Welcome to Childhood Made Crazy, an interview series that takes a critical look at the current “mental disorders of childhood” model. This series is comprised of interviews with practitioners, parents, and other children’s advocates as well as pieces that investigate fundamental questions in the mental health field. Visit the following page to learn more about the series, to see which interviews are coming, and to learn about the topics under discussion:
James E. Maddux, Ph.D., is University Professor Emeritus in the Department of Psychology and Senior Scholar at the Center for the Advancement of Well-Being at George Mason University (Fairfax, VA). He is the former Editor of the Journal of Social and Clinical Psychology and former director of the clinical psychology doctoral program at George Mason University. Maddux is a Fellow of the American Psychological Association’s Divisions of General, Clinical, and Health Psychology and a Fellow of the Association for Psychological Science. His recent activities have included extensive international travel that has involved giving lectures, teaching graduate students, and organizing workshops on evidence-based clinical interventions and related topics.
EM: How would you suggest a parent think about being told that his or her child meets the criteria for a mental disorder or a mental illness diagnosis?
JM: I think parents need to understand that being diagnosed with a "mental disorder" is not the same as being diagnosed with a medical disease. Psychiatric diagnoses are based purely on the description (almost always an adult's description) of the child's behaviors, thoughts, and feelings, not on the identification of some underlying medical or biological condition. To say that a child "has" ADHD, for example, is not the same as saying that the child "has" the flu. In addition, psychiatric diagnostic criteria are ambiguous and highly subjective, not precise and scientific. I think understanding a little more about the nature of psychiatric diagnoses can help a parent feel a little less alarmed by the whatever label is given to his or her child.
EM: How would you suggest a parent think about being told that his or her child ought to go on one or more than one psychiatric medication for his or her diagnosed mental disorder or mental illness?
JM: This depends on the problem that the medication is supposed to address and whether or not medication is to be the only treatment or will be used in conjunction with a behavioral or psychological intervention.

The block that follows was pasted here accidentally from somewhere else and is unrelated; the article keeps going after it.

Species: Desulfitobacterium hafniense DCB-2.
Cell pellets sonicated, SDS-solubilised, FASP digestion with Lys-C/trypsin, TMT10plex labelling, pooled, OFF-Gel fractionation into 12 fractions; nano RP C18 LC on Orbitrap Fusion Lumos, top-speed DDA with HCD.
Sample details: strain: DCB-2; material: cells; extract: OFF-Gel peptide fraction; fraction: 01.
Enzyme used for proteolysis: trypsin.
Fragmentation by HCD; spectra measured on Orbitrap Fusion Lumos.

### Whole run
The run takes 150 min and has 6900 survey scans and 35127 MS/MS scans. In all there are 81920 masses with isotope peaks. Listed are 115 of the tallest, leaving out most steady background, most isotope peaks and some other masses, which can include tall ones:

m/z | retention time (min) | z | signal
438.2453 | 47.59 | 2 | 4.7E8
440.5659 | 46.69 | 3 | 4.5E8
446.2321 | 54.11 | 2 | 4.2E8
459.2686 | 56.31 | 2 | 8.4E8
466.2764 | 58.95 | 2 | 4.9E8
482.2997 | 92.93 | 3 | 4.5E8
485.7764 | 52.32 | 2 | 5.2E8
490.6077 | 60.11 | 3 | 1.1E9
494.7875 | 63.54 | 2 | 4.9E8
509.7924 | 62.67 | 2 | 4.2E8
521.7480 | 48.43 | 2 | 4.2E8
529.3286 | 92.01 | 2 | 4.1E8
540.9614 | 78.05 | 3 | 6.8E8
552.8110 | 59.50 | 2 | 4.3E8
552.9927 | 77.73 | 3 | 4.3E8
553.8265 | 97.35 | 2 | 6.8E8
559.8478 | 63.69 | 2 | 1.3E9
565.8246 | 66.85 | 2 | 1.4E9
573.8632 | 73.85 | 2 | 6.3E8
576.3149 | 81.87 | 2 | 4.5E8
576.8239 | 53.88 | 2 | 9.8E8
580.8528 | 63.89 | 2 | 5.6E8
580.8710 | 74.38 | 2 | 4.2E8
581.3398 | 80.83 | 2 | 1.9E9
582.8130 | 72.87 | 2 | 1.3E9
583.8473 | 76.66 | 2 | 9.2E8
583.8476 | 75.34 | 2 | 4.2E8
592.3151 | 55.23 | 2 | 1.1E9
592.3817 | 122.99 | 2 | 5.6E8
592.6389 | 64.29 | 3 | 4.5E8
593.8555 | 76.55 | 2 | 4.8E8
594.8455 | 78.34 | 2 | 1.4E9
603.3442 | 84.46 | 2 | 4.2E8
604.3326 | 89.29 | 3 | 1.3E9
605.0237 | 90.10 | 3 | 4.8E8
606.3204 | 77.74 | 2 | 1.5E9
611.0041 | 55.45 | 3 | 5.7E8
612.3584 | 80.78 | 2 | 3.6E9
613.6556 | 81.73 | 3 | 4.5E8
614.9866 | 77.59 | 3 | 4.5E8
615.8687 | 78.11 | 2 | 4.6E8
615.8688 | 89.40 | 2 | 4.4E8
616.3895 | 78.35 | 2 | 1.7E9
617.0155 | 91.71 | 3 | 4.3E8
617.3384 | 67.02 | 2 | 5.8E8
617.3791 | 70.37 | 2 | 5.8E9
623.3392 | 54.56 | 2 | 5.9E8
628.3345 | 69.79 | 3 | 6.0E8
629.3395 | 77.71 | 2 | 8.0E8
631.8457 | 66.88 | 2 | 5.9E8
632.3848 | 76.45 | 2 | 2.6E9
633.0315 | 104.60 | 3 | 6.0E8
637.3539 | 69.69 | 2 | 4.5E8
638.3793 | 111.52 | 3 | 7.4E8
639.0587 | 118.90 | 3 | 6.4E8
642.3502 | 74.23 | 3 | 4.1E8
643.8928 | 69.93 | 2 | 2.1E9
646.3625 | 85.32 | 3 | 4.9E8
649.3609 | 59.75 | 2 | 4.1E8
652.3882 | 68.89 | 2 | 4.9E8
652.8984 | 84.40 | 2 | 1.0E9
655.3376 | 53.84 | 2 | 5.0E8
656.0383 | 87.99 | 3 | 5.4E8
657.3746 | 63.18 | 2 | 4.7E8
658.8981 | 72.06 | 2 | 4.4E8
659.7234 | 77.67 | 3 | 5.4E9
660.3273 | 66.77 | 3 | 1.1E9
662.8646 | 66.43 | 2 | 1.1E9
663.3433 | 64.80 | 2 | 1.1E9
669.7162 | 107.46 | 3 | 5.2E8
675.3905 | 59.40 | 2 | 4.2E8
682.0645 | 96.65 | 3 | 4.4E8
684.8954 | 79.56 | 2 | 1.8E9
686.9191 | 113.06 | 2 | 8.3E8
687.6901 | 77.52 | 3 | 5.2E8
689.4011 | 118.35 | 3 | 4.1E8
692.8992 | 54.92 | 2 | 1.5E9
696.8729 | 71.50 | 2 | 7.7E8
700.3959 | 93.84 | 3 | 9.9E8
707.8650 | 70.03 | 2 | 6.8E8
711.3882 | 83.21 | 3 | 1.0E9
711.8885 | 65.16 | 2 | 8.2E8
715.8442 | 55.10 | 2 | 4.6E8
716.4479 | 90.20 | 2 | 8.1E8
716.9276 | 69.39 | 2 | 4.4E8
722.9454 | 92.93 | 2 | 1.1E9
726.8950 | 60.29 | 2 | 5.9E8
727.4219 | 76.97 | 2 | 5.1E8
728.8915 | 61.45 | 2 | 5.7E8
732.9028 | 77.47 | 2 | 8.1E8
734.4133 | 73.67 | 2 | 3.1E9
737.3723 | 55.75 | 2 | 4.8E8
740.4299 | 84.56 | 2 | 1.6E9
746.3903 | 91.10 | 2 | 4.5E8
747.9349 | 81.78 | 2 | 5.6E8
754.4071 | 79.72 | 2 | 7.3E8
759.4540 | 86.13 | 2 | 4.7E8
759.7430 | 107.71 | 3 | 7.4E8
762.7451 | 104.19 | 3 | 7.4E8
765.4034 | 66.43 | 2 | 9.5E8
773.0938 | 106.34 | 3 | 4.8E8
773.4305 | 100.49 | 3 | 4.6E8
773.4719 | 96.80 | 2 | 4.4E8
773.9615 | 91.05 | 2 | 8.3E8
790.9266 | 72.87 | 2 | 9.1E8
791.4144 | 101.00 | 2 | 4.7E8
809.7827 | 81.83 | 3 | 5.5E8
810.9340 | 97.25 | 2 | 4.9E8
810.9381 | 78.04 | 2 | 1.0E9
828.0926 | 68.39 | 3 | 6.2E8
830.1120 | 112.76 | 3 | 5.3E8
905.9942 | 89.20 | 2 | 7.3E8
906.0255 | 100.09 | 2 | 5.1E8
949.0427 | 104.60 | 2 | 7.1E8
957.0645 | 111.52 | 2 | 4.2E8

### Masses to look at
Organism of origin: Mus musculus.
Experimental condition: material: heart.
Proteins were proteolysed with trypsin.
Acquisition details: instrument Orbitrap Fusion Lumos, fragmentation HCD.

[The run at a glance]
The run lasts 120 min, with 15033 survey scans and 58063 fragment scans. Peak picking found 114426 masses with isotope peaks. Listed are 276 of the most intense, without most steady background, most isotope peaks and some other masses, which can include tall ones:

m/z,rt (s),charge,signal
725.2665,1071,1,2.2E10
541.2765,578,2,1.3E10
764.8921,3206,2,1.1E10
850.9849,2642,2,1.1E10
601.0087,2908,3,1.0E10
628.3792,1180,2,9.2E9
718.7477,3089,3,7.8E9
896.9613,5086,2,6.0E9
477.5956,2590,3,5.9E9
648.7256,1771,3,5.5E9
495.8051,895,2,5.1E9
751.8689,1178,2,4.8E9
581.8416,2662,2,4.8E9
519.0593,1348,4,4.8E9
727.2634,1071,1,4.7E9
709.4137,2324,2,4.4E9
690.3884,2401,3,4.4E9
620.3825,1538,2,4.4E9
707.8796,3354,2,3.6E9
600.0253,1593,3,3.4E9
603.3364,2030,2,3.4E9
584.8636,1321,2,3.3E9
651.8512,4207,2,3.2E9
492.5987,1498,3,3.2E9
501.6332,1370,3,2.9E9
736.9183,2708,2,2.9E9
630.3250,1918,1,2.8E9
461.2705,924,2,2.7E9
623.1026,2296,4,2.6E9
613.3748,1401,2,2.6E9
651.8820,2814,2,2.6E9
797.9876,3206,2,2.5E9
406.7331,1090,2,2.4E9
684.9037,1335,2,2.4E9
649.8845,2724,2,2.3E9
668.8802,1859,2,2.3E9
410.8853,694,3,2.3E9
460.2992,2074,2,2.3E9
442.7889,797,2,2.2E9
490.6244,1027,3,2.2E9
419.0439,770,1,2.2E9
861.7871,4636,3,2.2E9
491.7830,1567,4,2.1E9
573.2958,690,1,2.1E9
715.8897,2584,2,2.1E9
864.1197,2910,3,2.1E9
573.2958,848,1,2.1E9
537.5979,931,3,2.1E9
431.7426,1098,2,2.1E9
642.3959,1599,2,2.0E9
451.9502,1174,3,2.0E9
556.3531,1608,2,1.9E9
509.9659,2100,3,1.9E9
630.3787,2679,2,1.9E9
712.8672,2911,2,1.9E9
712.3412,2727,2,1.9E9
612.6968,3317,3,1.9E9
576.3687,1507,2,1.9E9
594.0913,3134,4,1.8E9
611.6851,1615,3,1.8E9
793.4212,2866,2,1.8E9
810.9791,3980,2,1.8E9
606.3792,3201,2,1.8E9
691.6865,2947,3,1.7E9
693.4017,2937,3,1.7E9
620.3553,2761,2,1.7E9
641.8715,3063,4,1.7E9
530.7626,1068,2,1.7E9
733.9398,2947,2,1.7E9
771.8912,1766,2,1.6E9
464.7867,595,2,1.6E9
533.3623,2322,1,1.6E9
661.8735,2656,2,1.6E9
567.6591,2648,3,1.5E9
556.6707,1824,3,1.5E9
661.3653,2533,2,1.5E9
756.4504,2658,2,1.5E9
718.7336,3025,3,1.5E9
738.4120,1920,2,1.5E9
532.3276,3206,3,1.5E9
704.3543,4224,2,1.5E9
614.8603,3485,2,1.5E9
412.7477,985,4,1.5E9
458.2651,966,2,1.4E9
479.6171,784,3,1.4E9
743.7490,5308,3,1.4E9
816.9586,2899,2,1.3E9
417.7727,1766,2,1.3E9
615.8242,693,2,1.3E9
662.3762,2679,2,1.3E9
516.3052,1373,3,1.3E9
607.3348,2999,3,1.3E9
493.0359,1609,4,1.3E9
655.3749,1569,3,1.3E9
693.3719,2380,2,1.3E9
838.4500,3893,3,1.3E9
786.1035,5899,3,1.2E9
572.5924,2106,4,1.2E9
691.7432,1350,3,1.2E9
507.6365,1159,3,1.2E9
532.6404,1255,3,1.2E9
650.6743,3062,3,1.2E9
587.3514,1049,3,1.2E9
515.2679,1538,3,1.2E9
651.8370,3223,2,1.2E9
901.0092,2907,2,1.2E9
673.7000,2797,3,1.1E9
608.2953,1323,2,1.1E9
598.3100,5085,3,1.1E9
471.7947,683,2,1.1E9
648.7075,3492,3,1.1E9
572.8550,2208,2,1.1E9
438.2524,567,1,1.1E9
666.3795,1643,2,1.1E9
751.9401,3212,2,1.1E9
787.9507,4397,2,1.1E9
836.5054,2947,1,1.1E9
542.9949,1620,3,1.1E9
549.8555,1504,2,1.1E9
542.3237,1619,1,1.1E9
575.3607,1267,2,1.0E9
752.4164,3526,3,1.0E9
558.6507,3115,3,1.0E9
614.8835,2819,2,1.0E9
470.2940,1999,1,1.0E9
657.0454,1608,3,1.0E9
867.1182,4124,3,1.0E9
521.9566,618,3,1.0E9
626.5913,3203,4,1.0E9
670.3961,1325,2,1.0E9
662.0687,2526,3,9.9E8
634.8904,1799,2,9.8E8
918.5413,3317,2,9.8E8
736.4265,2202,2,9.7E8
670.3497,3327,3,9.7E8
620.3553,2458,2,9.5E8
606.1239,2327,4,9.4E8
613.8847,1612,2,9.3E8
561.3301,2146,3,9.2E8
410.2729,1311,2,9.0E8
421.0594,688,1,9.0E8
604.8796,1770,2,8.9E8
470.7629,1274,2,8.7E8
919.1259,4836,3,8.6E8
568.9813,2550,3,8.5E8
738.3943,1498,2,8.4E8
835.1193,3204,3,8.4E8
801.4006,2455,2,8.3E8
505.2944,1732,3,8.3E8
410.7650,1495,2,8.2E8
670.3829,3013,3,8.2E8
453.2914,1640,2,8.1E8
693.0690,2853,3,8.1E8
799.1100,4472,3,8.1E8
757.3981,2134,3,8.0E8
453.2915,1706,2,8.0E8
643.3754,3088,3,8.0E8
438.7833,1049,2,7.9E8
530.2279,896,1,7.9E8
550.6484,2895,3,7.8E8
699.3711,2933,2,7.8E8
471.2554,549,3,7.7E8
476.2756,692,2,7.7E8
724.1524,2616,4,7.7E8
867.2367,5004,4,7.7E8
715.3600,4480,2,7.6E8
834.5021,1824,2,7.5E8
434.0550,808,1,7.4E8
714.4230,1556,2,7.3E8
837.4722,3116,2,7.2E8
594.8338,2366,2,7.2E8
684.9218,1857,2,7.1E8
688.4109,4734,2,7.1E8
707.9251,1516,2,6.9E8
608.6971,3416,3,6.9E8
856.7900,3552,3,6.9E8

If a pediatrician, for example, prescribes only medication for the treatment of a child's problem and does not also recommend referral to a mental health professional, then the parents should ask about this. Parents should also ask if the medication being suggested has been approved by the FDA for use with children.
EM: What if a parent currently has a child in treatment for a mental disorder? How should he or she monitor the treatment regimen and/or communicate with mental health professionals involved?
JM: A plan for monitoring adherence to a treatment regimen and the child's response to it is the responsibility of the mental health professional. Unfortunately, not all mental health professionals are concerned with this or knowledgeable about how to do it. Parents should insist that the child's responses to treatment should be routinely evaluated and should ask about what they can do to assist. In fact, the parents' observations of changes in the child's behavior and emotions may be the major component of this evaluation.
EM: What if a parent has a child who is taking psychiatric drugs and the child appears to be having adverse effects to those drugs or whose situation appears to worsening? What would you suggest the parent do?
JM: Potential adverse effects should be thoroughly reviewed before any medication is prescribed, and any adverse effects should be immediately reported to the physician who prescribed the medication.
JM: Attending support groups for parents of children who are experiencing the same or similar problems can be very helpful. Not only do such groups help parents feel less alone and less guilty for having a child with a mental health problem, but they also provide a forum for the exchange of information and strategies for dealing with a child's problems and its effects on the family. The internet is also a rich source of information that can provide parents with information that may lead to questions for care providers that could lead to enhancements of the child's treatment.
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